Rosemary, Rest In Peace


We euthanized Rosemary today.

This past week we knew we had a sick sheep, but didn’t know who it was until today.

I had never seen anything like the blood on the barn floor. By the way it formed on the ground it was obvious it came from inside one of the sheep. The first time I saw it was on Saturday.

The sheep were eating at the feeder so I walked around them, looking for any sign of blood.  When there was nothing to see, I  picked up their tails to check further.  Still there wasn’t a spot of blood in sight.

After that I check online to see if sheep bleed when they’re in heat.  Even though I guessed I would have seen evidence of it before, I didn’t know what else to look for.  When I  confirmed that they don’t, I searched some more not finding anything reason for the blood.

The second time I saw the blood I email Liz.  I could only imagine it might be Lori since she gave birth in the spring.  But Liz assured me that Lori had “cleaned out”, and had no idea what might be the problem, although she was eager to try and help.

All this time the sheep were all still eating and behaving normally.  Even if we called a vet, I wouldn’t have been able to tell her which animal the blood was coming from.  So I waited, hoping for the best.

But today there was more blood on the barn floor.  This time when I checked the sheep, I saw that Rosemary’s rear was smeared with blood.

I thought of how, since the summer she’d been wandering away from the flock.  Sometimes calling to them as if she didn’t know where they were.   I knew something was off with her.

So I wasn’t completely surprised to see that there was something very wrong.

I know by now, by my own experience, and from Jon’s experience with sheep that Veterinarians know little about how to help sick sheep.  Especially something like this.   Rosemary was old and had a hard life.  She came to the farm with the three other Romneys, Izzy, Griselle and Biddy from a farmer who could no longer care for them.

I knew the right thing to do before even talking to Jon about it. Since Saturday we’d been researching possibilities of where the blood was coming from. None of them were good.   But I still wanted his opinion.  Jon was on his way to the gym, but strangely, even before getting my phone message he had decided to come back home.  He said it was just a feeling he had.

After discussing it, we both agreed it was best to euthanize Rosemary.

Jon called our neighbor Jack and asked if he could pick up Rosemary’s body and bring her into the woods.  Jon went into the house to get his rifle. And I went back to the barnyard to try and get Rosemary into the barn.

I wasn’t sure how I’d get Rosemary into the barn.  She’d always been skittish and was even more so lately.   So I was a little stunned when I went into the barnyard and Rosemary wasn’t at the feeder with the other sheep but was standing halfway to the back pasture, looking confused.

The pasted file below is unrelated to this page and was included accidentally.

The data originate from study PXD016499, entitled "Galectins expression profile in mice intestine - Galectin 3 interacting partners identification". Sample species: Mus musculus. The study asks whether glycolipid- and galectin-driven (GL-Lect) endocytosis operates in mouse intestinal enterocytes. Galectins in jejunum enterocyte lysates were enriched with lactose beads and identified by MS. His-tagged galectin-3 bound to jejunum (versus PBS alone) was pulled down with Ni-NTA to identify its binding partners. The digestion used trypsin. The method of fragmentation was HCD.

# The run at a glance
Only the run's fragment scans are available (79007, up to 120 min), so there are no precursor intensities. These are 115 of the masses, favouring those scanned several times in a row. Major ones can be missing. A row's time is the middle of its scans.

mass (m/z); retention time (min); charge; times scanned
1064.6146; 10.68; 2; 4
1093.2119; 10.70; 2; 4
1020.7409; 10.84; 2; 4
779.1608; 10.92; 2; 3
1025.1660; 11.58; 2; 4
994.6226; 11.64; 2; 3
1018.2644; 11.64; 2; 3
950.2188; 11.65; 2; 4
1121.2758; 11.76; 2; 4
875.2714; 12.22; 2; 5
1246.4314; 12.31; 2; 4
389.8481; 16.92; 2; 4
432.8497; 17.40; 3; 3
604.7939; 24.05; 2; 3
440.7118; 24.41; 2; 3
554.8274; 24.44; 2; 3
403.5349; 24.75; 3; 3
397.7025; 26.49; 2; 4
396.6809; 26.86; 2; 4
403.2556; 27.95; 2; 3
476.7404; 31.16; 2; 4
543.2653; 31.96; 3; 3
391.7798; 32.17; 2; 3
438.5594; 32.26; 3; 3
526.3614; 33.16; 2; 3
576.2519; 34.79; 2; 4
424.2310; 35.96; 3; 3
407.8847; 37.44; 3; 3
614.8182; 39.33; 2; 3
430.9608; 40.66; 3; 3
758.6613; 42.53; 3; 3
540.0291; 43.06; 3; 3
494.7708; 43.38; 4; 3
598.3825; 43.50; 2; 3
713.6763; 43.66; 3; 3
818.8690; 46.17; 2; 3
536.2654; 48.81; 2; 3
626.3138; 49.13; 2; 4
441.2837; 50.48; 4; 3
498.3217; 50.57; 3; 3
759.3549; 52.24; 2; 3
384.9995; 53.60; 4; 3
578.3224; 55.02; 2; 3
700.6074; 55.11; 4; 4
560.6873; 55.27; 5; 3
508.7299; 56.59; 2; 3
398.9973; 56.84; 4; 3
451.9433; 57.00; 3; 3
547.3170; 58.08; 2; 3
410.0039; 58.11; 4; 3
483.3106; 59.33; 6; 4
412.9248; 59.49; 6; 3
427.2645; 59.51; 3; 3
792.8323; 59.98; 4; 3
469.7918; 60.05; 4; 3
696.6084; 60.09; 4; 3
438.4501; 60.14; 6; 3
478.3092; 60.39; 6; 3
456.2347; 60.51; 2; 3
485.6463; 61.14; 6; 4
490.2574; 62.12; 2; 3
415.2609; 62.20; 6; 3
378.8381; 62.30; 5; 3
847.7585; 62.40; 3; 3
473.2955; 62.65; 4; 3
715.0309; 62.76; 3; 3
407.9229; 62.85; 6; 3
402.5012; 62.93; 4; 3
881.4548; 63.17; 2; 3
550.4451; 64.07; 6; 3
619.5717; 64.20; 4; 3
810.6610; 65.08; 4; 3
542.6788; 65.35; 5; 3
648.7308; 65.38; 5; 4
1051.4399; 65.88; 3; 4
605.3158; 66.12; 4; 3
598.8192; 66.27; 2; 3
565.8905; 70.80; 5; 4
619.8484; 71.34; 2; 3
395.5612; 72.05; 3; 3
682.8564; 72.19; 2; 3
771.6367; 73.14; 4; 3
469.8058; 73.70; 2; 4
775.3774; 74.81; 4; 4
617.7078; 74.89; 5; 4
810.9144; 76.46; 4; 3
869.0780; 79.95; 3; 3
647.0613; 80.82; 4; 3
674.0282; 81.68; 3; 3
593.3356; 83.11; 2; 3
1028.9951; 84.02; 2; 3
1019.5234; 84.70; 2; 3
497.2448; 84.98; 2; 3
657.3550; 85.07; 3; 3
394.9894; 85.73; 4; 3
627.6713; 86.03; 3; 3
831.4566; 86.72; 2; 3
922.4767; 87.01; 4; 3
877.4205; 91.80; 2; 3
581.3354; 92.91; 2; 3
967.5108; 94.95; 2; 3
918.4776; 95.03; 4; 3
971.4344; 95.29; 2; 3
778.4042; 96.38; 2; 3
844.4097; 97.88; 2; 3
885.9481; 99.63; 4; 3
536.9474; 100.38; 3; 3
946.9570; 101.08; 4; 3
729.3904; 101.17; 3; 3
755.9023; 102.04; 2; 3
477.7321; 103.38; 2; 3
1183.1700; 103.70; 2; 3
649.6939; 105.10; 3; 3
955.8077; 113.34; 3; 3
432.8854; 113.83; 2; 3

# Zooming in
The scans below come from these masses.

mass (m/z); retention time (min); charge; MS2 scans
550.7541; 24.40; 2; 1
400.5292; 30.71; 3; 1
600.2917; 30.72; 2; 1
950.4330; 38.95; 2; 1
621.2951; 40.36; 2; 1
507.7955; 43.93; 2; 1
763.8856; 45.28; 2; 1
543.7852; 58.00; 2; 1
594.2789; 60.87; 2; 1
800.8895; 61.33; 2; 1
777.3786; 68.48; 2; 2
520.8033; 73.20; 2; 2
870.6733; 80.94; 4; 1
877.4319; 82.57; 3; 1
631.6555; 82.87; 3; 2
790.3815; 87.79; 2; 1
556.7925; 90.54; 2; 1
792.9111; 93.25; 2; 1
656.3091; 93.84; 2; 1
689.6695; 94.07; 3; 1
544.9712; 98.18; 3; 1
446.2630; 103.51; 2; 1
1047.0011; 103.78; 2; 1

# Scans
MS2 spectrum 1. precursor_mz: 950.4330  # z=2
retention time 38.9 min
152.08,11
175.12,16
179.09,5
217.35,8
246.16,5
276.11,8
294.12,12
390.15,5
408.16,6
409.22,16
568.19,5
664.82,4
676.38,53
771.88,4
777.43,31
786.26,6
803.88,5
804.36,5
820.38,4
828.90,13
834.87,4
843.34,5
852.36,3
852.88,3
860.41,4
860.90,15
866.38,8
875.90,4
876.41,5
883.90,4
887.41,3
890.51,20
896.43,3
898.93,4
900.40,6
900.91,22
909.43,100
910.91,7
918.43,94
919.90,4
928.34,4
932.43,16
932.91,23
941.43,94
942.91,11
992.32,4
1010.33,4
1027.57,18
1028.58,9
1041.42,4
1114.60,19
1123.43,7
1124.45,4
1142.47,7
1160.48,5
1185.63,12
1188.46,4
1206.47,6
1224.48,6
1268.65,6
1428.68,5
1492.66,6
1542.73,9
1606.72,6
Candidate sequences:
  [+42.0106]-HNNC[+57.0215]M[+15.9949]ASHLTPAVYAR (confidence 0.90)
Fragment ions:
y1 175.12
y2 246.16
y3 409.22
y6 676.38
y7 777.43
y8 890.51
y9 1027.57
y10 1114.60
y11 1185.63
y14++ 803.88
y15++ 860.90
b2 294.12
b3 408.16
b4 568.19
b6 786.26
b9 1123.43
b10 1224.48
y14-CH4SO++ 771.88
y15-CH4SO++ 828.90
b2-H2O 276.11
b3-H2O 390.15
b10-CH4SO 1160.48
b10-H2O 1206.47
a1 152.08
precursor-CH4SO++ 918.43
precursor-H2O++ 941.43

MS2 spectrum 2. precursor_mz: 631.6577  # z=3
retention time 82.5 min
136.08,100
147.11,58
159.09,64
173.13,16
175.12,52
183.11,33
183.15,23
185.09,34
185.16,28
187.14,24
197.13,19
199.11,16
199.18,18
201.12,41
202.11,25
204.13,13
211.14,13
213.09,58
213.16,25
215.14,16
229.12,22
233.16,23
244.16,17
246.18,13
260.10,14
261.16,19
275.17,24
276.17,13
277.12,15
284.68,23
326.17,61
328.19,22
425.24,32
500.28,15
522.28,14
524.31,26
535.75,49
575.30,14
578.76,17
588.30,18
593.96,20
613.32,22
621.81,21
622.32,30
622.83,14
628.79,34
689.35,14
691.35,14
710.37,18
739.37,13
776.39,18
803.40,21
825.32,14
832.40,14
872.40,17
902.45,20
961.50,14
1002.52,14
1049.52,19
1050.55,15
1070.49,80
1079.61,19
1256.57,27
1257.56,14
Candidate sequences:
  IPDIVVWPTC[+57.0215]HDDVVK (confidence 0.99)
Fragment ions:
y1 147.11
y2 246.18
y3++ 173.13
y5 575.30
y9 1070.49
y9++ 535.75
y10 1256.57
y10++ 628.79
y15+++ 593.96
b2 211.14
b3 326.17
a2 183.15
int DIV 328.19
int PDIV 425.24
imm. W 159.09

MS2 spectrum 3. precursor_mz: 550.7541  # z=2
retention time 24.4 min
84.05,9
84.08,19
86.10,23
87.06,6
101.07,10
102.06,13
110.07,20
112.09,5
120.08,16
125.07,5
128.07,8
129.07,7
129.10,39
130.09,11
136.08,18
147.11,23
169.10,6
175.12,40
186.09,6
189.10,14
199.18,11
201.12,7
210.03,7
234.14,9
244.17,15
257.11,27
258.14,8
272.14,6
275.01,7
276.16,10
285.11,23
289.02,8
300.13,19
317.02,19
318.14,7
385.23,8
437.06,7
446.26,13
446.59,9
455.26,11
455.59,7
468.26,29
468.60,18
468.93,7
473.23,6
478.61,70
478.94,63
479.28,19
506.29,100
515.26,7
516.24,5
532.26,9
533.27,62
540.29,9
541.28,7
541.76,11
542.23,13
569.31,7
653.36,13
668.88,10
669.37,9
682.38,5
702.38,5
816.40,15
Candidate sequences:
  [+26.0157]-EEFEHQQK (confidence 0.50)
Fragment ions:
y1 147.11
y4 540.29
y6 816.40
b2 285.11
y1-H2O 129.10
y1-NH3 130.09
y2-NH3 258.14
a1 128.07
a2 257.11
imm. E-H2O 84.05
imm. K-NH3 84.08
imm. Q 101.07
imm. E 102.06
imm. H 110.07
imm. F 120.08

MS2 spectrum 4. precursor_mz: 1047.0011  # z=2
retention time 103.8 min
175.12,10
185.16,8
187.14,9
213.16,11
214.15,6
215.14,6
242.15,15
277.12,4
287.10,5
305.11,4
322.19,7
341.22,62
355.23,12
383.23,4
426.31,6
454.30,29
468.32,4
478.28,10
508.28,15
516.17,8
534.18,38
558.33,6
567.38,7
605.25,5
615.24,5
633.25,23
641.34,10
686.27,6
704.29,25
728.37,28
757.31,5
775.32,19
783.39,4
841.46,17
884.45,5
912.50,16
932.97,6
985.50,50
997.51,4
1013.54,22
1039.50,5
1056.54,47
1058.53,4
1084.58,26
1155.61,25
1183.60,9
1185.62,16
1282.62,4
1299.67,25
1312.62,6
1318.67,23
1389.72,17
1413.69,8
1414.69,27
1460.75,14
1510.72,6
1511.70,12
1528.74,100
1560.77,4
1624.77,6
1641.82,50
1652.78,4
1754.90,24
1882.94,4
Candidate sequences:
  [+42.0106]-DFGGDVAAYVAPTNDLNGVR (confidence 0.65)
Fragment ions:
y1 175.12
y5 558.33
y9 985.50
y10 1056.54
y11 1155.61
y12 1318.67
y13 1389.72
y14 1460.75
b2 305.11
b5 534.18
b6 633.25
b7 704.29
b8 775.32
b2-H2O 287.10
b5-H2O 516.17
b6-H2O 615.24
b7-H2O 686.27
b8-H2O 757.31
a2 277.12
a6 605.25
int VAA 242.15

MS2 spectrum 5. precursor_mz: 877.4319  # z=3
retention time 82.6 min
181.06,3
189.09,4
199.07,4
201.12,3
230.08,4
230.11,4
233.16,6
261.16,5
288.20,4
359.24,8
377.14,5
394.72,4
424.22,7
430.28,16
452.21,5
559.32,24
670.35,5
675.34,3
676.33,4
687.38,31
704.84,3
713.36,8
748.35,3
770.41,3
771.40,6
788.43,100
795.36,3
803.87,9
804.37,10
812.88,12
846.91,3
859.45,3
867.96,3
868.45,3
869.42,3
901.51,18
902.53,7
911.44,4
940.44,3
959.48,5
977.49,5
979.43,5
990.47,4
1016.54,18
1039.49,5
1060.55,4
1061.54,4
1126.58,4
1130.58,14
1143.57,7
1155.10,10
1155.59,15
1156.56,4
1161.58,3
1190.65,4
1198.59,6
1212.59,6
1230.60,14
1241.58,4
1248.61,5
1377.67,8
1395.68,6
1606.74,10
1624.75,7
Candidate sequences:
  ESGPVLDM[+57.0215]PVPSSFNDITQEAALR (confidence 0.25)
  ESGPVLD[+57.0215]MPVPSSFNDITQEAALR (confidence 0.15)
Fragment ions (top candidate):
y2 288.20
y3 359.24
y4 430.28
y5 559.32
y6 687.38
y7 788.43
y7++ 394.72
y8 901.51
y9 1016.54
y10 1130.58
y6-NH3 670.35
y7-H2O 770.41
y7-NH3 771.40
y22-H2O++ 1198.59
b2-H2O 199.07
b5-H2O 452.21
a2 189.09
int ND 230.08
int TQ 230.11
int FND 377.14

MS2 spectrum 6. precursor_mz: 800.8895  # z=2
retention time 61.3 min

I couldn’t help thinking she knew.

I went into the barn and got a cup of grain.  When I came out, Rosemary was already walking towards me.  A few of the other sheep followed her, but I easily got them out of the barn.  Rosemary made no attempt to leave.

I have no doubt now that the best way to euthanize one of our sheep is to shoot them.  It’s much quicker and I believe less stressful for the sheep.  Not that I do it.  But Jon is experienced at shooting sick sheep (as he wrote about tonight.)  And I’m thankful and grateful that he is.

I’m sad that Rosemary is gone. She was a strong presence in the flock. But I’m not really surprised.  I knew she hasn’t been herself for a while.

Before Jack took her into the woods, in the bucket of his tractor, I laid my hand on her soft, curly wool and said goodbye. I can still feel its texture on the palm of my hand.  I will miss her.

Rosemary this summer with Socks and Kim



10 thoughts on “Rosemary, Rest In Peace

  1. You and Jon take such loving care of the animals who live with you. My heart hurts for you even though I know you did the right thing for Rosemary. Rosemary was lucky to live and die there. Peace to all of you.

  2. Truly a sad moment for the farm family. I know these are not just animals used for what they can produce for your farm.
    I feel for your loss.

  3. My prayers are with you and Jon..your animals have such a wonderful life, filled with so much love.,I lost my third rescue in March and there is such a big hole in my heart..
    I hope all your other animals will help you heal..
    God Bless and Aloha Teri

  4. I’m so sorry for your loss. Rosemary was a beautiful sheep and you and Jon are caring, wonderful shepards. Rest in peace Rosemary.

  5. I am so sorry for your loss. I know that Rosemary, like all your animals received the best of care and love from you and Jon.
    Rest In Peace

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